Yemen opposition warns bloodshed may derail deal
Sana’a: Yemen`s opposition warned the government on Thursday that violence against street protesters demanding the ouster of President Ali Abdullah Saleh could derail a draft deal to end the political standoff.
Plainclothes gunmen killed 10 people and wounded dozens more in Yemen`s capital on Wednesday when they opened fire on anti-government marchers just days before a Gulf-mediated deal to resolve the crisis was due to be sealed.
"In the event of your inability to protect protesters, we will find ourselves unable to pursue an agreement that the regime seeks to use to shed more blood," the opposition coalition said in a statement.
A deal providing for Saleh to be eased out within a month was expected to be signed on Sunday in Riyadh, three months after Yemenis hit the streets to demand his departure, inspired by revolts that toppled autocratic rulers in Egypt and Tunisia.
After weeks of violence, military defections and political reversals, the balance of power has tipped in recent weeks against Saleh, long a key ally of the West against al Qaeda.
Wednesday`s killings capped a day of demonstrations by tens of thousands of Yemenis, many protesting against the plan supported by the government and the main opposition group that would give Saleh a month-long window to resign.
The Sana’a protesters were trying to reach an area beyond the district where they have been camped out since February, and were demanding Saleh leave office immediately, witnesses said.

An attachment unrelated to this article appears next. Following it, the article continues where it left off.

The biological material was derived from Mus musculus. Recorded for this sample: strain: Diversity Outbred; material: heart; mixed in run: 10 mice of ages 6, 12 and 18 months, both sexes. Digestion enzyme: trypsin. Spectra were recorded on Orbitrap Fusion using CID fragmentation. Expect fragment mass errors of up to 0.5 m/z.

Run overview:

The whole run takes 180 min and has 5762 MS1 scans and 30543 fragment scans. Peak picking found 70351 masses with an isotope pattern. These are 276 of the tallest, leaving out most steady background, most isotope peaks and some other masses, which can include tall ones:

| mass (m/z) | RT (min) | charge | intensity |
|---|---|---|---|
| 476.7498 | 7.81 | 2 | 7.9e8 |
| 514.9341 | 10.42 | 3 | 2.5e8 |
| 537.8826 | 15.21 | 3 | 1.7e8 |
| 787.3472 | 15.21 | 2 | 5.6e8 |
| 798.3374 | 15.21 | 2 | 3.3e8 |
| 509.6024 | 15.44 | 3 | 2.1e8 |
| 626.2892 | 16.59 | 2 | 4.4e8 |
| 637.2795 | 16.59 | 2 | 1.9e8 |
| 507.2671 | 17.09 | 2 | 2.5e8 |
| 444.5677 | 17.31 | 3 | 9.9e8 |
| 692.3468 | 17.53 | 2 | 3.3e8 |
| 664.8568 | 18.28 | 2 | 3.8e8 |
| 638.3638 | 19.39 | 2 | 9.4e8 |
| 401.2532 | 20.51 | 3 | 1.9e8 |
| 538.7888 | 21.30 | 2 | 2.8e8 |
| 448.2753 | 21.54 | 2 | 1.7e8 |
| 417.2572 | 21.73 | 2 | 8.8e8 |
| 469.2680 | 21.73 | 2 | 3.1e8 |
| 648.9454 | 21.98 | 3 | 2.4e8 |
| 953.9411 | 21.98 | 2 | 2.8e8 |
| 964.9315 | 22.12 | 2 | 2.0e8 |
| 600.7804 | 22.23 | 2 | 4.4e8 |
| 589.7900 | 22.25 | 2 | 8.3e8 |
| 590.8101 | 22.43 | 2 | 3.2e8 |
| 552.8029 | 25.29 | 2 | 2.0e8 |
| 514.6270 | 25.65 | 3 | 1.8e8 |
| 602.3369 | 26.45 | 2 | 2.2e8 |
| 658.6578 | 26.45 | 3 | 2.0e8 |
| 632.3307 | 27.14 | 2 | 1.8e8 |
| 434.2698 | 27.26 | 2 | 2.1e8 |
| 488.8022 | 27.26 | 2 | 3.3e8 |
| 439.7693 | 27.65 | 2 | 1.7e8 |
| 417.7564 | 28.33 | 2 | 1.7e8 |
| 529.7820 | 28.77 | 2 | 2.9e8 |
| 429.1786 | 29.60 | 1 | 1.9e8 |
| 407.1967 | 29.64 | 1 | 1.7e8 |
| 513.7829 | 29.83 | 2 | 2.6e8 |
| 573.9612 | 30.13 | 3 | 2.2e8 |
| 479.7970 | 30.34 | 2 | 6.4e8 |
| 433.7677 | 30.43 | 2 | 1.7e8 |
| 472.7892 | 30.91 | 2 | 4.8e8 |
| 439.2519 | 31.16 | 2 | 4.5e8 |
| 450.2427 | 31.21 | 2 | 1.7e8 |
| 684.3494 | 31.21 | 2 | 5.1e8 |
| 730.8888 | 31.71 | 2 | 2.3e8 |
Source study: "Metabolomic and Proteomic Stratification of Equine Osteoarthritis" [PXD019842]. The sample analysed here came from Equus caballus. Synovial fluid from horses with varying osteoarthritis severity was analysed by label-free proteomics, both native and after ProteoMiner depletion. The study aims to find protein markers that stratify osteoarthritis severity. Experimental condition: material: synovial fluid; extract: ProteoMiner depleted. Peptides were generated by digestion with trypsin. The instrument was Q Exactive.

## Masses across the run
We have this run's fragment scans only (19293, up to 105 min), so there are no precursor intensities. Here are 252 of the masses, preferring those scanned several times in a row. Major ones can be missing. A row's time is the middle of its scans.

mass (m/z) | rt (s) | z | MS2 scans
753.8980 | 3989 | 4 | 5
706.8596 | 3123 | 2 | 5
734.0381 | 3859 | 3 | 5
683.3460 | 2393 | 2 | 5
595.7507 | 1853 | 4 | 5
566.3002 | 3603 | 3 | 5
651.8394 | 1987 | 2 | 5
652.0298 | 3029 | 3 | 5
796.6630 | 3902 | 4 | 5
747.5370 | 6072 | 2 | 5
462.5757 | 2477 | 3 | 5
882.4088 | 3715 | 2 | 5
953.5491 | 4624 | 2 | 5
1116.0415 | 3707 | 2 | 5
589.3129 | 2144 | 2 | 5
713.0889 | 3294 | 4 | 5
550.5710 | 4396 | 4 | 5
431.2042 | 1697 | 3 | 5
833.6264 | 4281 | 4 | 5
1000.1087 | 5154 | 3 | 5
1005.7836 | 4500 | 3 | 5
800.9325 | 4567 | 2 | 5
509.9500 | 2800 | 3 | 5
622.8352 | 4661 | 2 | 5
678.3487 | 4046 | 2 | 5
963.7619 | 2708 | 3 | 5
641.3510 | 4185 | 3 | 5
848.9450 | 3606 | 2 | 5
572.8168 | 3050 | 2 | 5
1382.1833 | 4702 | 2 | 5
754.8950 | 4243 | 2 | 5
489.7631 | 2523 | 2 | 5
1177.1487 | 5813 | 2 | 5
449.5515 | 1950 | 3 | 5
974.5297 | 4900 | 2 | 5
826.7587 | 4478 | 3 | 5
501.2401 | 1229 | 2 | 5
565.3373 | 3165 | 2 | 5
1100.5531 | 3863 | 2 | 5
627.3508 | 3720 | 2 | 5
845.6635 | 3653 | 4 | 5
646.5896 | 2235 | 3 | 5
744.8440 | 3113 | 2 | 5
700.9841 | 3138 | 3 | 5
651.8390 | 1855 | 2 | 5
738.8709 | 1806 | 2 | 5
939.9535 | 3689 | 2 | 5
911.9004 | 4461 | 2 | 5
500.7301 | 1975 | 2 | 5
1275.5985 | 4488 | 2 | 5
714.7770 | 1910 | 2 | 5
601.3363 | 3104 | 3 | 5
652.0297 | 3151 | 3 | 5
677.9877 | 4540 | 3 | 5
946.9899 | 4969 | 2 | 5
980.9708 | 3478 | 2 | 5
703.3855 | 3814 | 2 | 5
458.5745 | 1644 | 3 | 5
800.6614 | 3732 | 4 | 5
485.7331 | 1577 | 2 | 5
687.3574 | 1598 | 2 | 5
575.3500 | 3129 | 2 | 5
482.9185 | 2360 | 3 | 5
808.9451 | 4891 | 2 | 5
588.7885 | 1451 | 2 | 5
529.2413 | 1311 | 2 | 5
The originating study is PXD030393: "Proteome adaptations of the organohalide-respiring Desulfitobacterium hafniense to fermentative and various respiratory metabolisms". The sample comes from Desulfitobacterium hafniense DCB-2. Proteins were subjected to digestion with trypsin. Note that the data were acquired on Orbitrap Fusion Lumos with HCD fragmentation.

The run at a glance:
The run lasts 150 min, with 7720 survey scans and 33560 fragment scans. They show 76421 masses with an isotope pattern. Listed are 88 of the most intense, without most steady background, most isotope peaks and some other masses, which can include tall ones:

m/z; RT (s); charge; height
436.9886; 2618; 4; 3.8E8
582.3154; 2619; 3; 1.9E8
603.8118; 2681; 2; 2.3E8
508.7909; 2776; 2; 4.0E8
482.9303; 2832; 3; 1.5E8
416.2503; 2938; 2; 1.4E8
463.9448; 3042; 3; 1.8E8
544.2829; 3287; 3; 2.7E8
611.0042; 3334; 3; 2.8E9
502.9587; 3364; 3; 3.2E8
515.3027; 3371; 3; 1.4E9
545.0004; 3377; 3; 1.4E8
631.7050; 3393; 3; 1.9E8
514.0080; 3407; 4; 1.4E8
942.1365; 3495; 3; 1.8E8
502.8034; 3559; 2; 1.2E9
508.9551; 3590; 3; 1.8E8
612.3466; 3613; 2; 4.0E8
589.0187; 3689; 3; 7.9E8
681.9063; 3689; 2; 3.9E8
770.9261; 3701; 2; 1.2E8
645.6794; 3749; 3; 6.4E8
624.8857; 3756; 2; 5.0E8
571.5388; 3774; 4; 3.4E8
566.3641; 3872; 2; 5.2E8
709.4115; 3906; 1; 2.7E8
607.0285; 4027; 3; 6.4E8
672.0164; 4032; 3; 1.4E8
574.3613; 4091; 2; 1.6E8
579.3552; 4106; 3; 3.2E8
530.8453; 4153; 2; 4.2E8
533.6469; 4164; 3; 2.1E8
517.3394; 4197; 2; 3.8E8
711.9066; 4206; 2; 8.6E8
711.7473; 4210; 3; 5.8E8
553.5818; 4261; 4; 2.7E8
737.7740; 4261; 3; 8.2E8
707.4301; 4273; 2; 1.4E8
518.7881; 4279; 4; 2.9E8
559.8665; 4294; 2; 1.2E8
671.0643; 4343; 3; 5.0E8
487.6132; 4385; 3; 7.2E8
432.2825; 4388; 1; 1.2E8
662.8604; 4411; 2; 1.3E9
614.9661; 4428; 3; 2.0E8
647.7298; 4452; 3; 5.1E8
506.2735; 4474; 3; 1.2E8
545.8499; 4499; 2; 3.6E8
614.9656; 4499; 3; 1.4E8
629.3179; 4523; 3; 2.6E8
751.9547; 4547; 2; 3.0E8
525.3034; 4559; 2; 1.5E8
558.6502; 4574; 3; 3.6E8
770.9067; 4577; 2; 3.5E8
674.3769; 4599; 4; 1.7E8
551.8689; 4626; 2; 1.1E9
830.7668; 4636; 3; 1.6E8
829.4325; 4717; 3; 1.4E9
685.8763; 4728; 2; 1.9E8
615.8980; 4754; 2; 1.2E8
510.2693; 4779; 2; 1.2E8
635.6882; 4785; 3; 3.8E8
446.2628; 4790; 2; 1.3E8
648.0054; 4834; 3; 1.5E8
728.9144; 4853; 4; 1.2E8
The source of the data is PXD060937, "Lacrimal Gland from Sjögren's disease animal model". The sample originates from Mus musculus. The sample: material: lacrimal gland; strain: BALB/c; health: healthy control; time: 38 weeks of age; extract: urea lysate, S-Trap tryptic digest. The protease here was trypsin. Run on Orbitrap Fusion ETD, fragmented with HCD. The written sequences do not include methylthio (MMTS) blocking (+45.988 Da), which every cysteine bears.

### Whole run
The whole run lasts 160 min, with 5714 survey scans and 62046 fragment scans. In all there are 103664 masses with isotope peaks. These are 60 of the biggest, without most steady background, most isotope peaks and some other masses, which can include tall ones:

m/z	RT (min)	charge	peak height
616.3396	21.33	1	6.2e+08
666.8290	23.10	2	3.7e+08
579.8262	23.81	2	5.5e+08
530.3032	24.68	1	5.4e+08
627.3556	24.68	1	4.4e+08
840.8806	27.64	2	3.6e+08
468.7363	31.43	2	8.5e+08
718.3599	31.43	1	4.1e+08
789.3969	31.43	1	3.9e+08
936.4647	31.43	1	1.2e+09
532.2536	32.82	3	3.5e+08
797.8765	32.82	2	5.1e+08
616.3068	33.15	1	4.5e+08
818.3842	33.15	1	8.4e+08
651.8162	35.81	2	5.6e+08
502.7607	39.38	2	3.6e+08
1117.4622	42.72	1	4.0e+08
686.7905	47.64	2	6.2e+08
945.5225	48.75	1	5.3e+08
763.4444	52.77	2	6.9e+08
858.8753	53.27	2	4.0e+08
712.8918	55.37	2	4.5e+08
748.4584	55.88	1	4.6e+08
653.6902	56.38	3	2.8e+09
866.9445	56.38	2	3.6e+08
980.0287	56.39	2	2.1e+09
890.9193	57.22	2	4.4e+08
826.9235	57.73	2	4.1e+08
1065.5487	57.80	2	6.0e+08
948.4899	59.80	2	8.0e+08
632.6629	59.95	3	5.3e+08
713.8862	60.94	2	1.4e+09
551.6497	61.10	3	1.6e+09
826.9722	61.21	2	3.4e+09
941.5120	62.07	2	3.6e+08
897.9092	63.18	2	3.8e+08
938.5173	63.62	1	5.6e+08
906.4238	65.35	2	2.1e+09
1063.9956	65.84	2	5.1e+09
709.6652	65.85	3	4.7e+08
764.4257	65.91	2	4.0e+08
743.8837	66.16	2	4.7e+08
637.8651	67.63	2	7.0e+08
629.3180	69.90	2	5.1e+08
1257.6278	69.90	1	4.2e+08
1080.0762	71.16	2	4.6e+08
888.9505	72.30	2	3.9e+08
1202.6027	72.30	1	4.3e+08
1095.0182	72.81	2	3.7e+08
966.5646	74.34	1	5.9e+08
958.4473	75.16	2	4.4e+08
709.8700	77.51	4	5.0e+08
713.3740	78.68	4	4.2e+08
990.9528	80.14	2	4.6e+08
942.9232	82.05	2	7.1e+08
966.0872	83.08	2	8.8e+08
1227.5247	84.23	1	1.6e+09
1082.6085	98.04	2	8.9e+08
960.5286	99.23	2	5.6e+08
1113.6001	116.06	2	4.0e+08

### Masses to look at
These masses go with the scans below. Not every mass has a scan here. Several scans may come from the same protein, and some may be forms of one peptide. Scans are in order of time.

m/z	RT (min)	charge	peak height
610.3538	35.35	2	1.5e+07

In addition to the 10 killed in Sana’a, a protester and a soldier died in clashes during protests in the southern port city of Aden on Wednesday.
Washington and neighboring oil producer Saudi Arabia want the political stalemate resolved. They fear a descent into more bloodshed in the Arabian Peninsula state would offer more room for a Yemen-based al Qaeda wing to operate.
The tentative accord, brokered by the six-member Gulf Cooperation Council, would also give Saleh and his family and aides immunity from prosecution.
It provides for Saleh to appoint a prime minister from the opposition, who would then form a transition government ahead of a Presidential Election two months after his resignation.
But the one-month leeway allowed for Saleh to resign has sparked fears it may offer time for potential sabotage.
Protesters have vowed to stay in the streets until their demands are met, and it was not clear that opposition parties, including Islamists and leftists, could halt the street unrest even if required to by the transition agreement.
Around 140 protesters have been killed as unrest has swept Yemen, where some 40 percent of its 23 million people live on USD 2 a day or less, and a third face chronic hunger.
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